The opinion of the court was delivered by: Justice Wolfson
APPEAL FROM THE CIRCUIT COURT OF COOK COUNTY. HONORABLE DANIEL G. WELTER, JUDGE PRESIDING.
In People v. Krstic, 292 Ill. App. 3d 720, 723, 686 N.E.2d 692 (1997), we held the collateral estoppel doctrine did not bar the State from prosecuting a domestic battery charge after a trial judge had dismissed a pro se petition for an order of protection, "because the State was not a party to the initial civil proceeding."
In this case, we now confront the question left unanswered in Krstic: Does collateral estoppel prevent the State from prosecuting a domestic battery charge after a hearing judge dismisses an order of protection petition brought and tried by the State? Our answer is no, and we affirm the defendant's conviction.
During acrimonious divorce proceedings, Paul Wouk (Paul) was charged with domestic battery against his ex-wife Sandra Wouk (Sandra) following an incident on August 11, 1998.
Before trial, the prosecution filed a petition seeking an order of protection for Sandra. At the hearing on this petition, Sandra testified Paul arrived at the marital residence on August 11: "He went to use the phone and I asked him not to. I just switched it in my name, and I went to hang up the phone, and he hit me." Sandra said Paul hit her in the arm. Sandra also testified about a prior, unreported incident of domestic violence three years earlier, shortly before the divorce. Sandra believed Paul would commit further acts of domestic violence if the court did not issue an order of protection.
Paul testified he arrived at the marital residence on August 11 and immediately went to the kitchen to use the telephone, when Sandra entered the room: "She said not to use the phone. That it was hers." Paul resumed dialing and turned toward the wall, away from Sandra:
"As I was talking on the phone, I had my head down ***, and I heard her come up behind me. And as I started to look up, I saw an arm coming over my left shoulder.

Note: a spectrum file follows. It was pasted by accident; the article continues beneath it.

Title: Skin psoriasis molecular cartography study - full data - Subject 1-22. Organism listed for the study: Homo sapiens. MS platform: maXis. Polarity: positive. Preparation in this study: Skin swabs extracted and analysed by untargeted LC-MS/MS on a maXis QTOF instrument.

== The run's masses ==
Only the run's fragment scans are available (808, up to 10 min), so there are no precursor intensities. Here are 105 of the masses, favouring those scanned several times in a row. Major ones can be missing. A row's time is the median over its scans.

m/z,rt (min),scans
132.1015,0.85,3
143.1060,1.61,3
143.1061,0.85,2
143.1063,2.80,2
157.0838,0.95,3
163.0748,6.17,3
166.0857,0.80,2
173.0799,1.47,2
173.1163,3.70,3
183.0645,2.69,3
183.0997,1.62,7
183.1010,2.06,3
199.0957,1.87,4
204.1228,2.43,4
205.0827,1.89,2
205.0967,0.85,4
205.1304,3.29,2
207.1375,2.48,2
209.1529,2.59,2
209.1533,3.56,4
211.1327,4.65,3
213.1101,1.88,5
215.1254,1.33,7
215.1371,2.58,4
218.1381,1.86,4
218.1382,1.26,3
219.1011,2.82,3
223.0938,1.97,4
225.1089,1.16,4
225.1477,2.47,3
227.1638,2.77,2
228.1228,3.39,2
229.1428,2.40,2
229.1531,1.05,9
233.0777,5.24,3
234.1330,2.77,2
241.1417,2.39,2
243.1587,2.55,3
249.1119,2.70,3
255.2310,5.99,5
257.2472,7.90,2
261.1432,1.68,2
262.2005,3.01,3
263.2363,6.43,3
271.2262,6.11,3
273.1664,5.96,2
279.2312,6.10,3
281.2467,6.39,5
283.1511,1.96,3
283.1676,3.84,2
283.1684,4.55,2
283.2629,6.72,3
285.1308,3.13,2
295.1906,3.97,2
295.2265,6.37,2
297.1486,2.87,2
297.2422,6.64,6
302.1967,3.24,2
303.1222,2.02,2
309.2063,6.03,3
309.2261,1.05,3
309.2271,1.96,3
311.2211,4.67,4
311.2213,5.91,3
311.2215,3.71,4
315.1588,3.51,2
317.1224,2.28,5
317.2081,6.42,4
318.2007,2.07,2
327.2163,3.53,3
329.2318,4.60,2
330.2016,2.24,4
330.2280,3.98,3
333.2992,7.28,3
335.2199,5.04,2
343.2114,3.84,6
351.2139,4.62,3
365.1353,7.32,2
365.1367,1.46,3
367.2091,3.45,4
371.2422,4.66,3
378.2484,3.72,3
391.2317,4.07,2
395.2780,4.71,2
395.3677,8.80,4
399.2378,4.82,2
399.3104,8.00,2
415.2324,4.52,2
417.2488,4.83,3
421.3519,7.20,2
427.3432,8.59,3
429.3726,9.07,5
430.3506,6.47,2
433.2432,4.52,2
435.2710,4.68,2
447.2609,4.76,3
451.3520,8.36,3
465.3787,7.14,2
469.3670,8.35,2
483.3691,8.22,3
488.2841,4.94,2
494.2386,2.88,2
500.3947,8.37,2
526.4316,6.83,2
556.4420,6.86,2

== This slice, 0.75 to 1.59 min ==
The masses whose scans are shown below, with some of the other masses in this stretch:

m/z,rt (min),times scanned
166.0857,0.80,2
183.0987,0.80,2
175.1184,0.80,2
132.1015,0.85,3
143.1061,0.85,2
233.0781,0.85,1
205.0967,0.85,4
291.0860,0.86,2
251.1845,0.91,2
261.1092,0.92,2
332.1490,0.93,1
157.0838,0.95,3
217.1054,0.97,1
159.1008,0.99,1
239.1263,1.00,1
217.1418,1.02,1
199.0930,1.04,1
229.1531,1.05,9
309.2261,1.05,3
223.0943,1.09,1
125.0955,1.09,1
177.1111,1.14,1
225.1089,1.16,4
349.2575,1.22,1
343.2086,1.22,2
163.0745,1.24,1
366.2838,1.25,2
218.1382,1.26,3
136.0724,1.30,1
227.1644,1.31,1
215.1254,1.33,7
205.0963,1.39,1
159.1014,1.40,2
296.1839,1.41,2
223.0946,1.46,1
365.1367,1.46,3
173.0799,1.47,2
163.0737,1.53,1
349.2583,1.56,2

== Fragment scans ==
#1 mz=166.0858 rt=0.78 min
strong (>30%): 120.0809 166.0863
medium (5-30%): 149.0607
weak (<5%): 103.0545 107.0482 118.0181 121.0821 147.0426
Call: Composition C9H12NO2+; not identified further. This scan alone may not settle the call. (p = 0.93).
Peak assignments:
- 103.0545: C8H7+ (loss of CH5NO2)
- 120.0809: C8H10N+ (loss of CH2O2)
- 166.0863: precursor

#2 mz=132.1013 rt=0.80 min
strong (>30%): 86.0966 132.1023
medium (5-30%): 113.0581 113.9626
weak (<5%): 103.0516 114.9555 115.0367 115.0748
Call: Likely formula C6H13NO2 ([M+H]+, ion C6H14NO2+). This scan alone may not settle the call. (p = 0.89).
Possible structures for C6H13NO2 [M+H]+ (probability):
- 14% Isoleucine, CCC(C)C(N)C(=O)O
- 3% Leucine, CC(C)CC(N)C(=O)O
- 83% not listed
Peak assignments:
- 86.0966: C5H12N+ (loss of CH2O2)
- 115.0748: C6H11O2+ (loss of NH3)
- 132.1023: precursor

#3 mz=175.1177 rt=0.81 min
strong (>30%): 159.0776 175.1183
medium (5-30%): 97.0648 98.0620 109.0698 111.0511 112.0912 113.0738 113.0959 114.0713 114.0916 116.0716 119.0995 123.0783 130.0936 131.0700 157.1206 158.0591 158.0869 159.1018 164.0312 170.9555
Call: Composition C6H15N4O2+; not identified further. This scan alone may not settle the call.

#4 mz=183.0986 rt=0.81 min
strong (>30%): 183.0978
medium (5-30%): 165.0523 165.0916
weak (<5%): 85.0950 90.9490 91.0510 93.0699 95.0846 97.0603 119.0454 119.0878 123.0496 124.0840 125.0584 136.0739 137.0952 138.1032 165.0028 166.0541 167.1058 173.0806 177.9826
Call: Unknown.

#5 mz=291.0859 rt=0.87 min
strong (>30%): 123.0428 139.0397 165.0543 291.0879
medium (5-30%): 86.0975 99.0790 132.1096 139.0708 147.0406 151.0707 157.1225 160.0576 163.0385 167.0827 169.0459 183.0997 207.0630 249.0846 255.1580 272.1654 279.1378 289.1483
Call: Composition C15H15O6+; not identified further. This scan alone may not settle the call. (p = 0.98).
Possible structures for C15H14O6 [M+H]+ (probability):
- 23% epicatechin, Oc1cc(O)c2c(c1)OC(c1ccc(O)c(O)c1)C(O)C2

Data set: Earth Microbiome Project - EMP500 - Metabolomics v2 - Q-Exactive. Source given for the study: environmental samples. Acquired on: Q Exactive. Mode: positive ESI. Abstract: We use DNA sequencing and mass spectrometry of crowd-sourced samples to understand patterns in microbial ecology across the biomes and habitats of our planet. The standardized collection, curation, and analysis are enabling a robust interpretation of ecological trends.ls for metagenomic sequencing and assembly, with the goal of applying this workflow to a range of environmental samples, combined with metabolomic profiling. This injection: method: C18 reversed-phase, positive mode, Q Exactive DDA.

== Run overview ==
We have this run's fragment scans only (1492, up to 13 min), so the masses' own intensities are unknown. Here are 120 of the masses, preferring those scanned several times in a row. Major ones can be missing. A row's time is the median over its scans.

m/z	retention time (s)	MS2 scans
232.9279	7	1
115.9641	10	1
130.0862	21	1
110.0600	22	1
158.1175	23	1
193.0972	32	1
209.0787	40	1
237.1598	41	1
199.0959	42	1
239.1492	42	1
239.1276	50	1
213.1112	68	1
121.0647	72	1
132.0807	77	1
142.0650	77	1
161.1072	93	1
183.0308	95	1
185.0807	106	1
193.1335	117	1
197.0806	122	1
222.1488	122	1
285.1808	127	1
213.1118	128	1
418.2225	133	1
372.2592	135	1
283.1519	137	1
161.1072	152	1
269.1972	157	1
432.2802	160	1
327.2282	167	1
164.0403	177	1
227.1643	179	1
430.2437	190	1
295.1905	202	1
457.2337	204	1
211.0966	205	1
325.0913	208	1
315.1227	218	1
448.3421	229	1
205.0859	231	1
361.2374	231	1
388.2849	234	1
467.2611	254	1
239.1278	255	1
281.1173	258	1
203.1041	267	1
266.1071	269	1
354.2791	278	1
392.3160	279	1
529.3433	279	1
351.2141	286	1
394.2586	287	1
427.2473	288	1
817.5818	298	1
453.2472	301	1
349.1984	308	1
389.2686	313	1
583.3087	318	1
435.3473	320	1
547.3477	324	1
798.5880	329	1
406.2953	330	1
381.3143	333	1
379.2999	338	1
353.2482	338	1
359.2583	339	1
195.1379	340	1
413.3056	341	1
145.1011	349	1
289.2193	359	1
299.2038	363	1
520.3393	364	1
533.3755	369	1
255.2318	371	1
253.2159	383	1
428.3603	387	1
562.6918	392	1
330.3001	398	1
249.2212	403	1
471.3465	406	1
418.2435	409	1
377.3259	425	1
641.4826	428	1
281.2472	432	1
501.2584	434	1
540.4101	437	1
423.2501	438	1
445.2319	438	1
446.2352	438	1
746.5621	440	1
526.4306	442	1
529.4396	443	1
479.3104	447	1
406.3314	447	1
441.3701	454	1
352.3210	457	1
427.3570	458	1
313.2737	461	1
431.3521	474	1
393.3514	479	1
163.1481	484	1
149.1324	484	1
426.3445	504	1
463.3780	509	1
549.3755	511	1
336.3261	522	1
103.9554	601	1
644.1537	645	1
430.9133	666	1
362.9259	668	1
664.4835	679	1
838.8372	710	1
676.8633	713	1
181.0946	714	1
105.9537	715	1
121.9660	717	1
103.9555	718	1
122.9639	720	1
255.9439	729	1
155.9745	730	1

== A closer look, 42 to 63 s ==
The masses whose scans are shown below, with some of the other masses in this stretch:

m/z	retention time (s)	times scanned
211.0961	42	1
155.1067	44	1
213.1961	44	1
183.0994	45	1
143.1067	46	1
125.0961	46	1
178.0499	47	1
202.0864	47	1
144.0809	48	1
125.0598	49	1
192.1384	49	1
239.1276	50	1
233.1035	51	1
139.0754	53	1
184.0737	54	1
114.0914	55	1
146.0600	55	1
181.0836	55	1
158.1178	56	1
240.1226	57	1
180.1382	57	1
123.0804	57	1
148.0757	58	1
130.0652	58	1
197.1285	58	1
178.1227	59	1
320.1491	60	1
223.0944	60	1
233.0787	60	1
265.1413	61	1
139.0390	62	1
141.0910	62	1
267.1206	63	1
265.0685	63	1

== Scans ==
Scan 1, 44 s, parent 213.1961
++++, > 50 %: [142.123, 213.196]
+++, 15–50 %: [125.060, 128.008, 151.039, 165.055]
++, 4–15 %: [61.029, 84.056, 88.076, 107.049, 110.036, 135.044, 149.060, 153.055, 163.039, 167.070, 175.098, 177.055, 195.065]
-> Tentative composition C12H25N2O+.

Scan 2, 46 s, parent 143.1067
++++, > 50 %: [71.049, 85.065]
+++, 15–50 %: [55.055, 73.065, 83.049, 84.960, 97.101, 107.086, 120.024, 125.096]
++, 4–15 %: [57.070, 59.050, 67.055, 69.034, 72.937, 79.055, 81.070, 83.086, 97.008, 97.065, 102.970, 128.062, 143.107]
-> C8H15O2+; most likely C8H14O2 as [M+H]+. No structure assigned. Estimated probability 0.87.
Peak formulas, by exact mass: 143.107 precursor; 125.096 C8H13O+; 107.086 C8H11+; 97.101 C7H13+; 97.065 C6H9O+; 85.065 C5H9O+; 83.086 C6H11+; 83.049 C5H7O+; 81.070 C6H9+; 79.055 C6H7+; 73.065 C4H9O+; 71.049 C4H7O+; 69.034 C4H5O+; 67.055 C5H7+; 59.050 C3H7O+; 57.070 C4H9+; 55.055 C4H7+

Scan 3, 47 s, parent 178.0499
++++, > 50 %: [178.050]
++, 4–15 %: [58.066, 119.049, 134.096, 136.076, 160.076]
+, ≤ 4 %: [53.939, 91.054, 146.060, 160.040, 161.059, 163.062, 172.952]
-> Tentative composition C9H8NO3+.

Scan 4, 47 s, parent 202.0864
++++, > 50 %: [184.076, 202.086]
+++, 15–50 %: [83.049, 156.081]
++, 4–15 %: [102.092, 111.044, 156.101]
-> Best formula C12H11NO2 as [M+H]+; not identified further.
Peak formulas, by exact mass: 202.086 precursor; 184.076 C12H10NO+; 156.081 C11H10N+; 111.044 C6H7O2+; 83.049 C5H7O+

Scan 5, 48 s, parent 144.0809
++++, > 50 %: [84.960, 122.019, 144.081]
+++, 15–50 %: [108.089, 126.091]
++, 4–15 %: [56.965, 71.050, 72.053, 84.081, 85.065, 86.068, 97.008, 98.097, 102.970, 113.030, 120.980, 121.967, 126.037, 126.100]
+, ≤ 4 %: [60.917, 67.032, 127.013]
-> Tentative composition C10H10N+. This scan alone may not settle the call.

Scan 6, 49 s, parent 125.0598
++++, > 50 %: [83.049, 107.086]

I reacted by trying to block it by my arm going up. As my arm went up and my head went up, I saw she was reaching to turn the phone off."
According to Paul, he did not punch or hit Sandra. He saw her reaching over his shoulder to shut off the telephone and merely blocked her arm, making contact with her.
The judge denied the petition, saying to Sandra: "Your testimony, ma'am, is that when he came home from work, he came in there to use the phone. And you told him not to use the phone. And either hung it up or tried, and he hit you on the arm. *** I think his story makes more sense to me than yours."
The judge, who earlier had noticed "a bruise on [Sandra's] inner, lower arm, between the elbow and the wrist," then addressed the assistant state's attorney:
"*** [I]n any case I don't believe her. And I have to make a decision. Her testimony about she told him now [sic] to use the phone, he couldn't use the phone. This is a lot of hooey. Unless there is something in the divorce decree that says he cannot now use the phone in a house they both have.
He states the phone was in his name prior to the 11th. That she changed the phone. And now I tell you what seems strange. The bruise on her arm is under the under portion of her arm. As she came over and he blocked her, that is where a bruise would be.
If you hit somebody you don't hit them on the underside of the arm. I just don't find your [Sandra's] testimony to be credible. The [order of protection] is denied."
Paul then filed a motion to dismiss his domestic battery charge, contending the hearing judge's order collaterally estopped the prosecution. Another judge heard and denied Paul's motion.
The case proceeded to a bench trial. It was a virtual carbon copy of the hearing.
Sandra testified Paul entered the marital residence on August 11 and stormed into the kitchen to use the telephone. Paul did not respond when she asked him not to use the telephone. According to Sandra, when she tried to hang ...